The fisheries of the national park will be regulated by a specific legislation that is based on a fisheries concept produced in 1999 by the consulting team COFAD/Froelich & Sporbeck for the Brandenburgische Landesanstalt für Großschutzgebiete, Eberswalde (Brandenburg State Department for Large Conservation Areas). The concept represents the results of a co-operative planning process, which was undertaken under inclusion of all persons and institutions concerned and by following a two-pronged approach of sequential studies and moderated planning:


A) Analysis

The studies were aiming at preparing a scientific and technical basis for discussions, negotiations and decision making in the course of four cyclic workshops. They entailed the economic, socio-economic, ecological and social analysis of the fisheries in the national park area on the grounds of which it became possible, among others, to

  • assess the social and economic consequences of the conservation project on the commercial and recreational fisheries and
  • identify the existing and potential conflicts between the present forms and pattern of the fisheries and the specific conservation objectives of the national park.

In a second step preliminary objectives were drawn from this analysis and, in dialogue between all stake holders, put on concrete terms. The process was guided by the mutual understanding that the fisheries should continue to exist as far as compatible with conservation objectives, and that, where not, the termination should be effected in a gradual way, considering the individual circumstances of the affected people. The IUCN-management guidelines for conservation areas in middle Europe were duly observed in this respect. In a third step measures were tentatively formulated for the adjustment of the remaining fisheries to the goals of the national park as well as for the settlement of negative impacts on the fisheries. The various measures and alternatives were then jointly discussed during the workshops and further refined towards a consensus.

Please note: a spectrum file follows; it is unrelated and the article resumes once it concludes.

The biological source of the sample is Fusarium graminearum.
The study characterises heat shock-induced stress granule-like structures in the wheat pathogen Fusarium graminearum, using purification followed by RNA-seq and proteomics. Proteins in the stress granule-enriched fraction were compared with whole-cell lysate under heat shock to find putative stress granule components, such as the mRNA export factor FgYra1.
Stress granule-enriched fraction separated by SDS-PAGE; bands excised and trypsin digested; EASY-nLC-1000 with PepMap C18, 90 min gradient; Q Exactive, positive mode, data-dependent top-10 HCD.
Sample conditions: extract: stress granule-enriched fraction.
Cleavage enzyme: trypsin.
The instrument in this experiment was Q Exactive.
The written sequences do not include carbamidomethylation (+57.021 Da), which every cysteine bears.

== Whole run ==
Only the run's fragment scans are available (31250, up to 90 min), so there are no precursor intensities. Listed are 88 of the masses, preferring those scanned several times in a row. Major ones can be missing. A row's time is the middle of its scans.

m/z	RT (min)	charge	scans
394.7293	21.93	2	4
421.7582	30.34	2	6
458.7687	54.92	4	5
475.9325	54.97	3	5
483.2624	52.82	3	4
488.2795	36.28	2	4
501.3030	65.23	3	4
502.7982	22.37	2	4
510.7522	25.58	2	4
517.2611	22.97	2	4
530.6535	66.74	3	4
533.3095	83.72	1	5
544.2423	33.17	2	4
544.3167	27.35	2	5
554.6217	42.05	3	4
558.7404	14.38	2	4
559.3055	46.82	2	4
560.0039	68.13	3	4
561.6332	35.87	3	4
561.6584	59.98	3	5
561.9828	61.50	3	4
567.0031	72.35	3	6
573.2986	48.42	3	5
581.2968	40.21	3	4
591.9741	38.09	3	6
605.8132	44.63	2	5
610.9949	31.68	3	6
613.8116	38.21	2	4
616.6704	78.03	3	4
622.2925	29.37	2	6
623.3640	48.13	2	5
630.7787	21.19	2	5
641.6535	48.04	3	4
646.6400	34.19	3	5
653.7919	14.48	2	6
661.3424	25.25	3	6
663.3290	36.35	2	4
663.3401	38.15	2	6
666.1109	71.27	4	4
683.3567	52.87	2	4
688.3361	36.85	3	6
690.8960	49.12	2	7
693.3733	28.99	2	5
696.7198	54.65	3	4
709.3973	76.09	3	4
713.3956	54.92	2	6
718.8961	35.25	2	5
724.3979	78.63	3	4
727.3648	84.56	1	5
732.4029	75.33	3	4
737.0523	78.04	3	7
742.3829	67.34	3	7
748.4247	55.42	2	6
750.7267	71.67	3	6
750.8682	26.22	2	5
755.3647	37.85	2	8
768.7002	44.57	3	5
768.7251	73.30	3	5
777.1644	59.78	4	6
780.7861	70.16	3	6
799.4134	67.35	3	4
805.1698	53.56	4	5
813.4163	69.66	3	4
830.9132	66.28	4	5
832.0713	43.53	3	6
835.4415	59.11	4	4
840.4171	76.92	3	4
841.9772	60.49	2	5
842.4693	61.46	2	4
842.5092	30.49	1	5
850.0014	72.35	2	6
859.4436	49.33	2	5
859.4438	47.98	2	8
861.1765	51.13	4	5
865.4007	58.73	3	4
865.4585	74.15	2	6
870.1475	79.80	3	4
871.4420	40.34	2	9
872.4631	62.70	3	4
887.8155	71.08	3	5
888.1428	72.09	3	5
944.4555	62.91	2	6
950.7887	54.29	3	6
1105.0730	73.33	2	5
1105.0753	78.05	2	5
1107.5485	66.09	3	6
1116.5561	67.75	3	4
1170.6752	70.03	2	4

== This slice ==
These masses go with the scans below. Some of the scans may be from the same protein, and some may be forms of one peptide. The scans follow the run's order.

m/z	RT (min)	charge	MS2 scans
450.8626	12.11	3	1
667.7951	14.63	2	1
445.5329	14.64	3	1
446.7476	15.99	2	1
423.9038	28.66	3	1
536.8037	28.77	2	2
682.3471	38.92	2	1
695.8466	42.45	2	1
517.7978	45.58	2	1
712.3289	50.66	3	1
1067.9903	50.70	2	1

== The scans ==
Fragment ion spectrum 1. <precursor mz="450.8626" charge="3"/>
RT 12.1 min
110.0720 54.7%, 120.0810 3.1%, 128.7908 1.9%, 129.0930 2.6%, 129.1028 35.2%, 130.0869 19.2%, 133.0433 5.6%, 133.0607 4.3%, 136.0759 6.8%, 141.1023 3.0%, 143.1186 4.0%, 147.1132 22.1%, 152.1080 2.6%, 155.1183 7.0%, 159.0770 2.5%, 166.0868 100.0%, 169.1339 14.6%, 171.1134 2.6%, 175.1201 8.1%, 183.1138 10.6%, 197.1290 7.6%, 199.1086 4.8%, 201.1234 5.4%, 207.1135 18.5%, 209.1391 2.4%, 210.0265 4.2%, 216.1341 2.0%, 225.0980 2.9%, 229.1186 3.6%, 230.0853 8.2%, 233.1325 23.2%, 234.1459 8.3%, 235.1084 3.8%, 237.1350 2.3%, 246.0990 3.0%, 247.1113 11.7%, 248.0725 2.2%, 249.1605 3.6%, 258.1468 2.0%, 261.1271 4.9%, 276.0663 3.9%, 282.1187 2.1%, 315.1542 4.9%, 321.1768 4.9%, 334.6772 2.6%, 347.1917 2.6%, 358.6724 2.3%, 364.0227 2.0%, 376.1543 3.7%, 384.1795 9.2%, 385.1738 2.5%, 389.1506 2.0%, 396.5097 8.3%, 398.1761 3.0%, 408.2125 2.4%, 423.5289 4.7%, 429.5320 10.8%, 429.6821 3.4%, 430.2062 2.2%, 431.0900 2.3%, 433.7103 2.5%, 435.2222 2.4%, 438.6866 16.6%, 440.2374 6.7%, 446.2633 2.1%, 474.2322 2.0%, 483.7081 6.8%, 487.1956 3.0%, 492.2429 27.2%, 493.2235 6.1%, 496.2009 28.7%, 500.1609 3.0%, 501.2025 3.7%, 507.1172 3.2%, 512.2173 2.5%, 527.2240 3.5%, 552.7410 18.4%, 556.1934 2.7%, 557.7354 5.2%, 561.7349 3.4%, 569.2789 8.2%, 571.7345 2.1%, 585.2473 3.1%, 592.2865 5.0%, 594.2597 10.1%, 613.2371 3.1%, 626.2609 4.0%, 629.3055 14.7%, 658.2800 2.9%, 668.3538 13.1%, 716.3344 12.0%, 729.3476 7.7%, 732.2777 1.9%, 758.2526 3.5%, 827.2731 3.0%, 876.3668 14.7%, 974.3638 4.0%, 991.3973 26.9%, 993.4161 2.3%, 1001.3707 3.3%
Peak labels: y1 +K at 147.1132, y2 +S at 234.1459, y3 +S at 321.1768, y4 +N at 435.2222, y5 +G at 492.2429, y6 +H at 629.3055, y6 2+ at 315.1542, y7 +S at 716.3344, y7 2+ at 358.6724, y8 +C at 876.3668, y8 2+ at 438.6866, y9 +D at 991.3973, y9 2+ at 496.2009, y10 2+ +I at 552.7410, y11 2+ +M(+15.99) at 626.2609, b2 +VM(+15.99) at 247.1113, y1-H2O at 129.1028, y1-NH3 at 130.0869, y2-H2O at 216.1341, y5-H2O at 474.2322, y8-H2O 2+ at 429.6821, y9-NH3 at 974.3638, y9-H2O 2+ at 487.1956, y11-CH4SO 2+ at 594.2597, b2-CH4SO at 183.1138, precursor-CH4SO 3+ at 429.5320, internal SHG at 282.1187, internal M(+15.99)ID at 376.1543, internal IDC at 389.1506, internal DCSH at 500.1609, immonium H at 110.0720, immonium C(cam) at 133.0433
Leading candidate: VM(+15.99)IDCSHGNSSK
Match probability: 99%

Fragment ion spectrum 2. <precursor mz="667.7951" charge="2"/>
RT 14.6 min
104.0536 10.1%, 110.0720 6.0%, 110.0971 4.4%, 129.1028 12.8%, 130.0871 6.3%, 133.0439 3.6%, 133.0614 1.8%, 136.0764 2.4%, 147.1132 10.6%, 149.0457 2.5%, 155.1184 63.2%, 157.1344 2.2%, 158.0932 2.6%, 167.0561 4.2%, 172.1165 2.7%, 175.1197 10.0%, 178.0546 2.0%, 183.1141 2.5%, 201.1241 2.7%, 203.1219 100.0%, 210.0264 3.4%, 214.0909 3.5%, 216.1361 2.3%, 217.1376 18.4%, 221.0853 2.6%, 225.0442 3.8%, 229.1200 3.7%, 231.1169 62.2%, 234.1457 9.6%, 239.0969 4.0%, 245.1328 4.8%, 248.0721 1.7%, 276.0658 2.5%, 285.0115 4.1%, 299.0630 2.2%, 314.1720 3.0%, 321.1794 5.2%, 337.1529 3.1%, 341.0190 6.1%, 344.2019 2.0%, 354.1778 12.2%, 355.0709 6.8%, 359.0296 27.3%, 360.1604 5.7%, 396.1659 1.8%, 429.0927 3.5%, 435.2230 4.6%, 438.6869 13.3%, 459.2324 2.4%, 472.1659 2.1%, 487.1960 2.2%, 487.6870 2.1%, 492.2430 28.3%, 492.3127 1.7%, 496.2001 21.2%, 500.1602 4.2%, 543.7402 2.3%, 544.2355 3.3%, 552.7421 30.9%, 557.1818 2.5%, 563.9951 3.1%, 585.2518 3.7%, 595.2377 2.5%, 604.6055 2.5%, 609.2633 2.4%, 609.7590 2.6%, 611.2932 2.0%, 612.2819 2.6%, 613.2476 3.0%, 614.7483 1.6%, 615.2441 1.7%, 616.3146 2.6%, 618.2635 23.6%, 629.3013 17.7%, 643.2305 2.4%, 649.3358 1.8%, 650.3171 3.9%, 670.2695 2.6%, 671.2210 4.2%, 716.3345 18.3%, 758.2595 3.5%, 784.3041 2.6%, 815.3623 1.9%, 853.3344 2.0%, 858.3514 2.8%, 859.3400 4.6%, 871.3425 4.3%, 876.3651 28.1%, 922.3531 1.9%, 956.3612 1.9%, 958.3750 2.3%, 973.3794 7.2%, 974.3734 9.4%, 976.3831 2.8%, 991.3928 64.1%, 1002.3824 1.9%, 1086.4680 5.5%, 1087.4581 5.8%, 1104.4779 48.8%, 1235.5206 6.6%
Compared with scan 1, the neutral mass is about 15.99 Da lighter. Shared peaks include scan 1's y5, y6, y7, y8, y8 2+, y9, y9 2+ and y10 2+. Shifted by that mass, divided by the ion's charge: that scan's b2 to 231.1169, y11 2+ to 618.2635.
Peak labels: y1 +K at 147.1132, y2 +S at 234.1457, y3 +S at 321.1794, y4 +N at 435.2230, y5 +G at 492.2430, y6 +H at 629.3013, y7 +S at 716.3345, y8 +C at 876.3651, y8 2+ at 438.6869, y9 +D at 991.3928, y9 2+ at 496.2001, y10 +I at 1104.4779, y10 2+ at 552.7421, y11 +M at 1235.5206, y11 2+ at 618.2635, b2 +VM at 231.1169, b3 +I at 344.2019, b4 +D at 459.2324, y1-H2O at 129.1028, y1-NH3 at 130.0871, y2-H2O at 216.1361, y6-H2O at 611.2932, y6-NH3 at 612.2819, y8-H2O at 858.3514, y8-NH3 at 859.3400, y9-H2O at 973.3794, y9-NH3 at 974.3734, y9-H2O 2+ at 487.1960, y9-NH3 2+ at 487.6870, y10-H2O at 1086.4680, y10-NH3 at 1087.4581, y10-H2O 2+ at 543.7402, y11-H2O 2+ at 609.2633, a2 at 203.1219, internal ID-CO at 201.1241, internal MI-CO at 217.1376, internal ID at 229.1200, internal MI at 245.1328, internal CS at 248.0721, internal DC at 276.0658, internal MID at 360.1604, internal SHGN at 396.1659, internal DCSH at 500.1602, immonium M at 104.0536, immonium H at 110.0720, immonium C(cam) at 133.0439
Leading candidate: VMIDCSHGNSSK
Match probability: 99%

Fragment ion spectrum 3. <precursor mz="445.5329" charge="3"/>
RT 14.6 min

B) Moderation and mediation

In the course of the four moderated workshops the different interest groups took part in the definition of goals and measures for the future fisheries in the national park. Main task of the moderators was to structure the participatory processes and to strengthen the dialogue between the actors. The complex and often emotionally amplified problems as seen from the differing angles of the disputing parties were thus largely objectified, views, fears and facts communicated and documented. Solutions were finally found for a substantial part of the problems while an overall consensus relating to the termination of fisheries in the chore zone of the national park was not achieved.
The contribution of the consultants ended in July 1999 with the submission of the fisheries study and the documentation of workshops. The co-operative planning however continued under the new Brandenburg State Ministry for Agriculture, Environmental Protection and Regional Planning (Brandenburgisches Ministerium für Landwirtschaft, Umweltschutz und Raumordnung).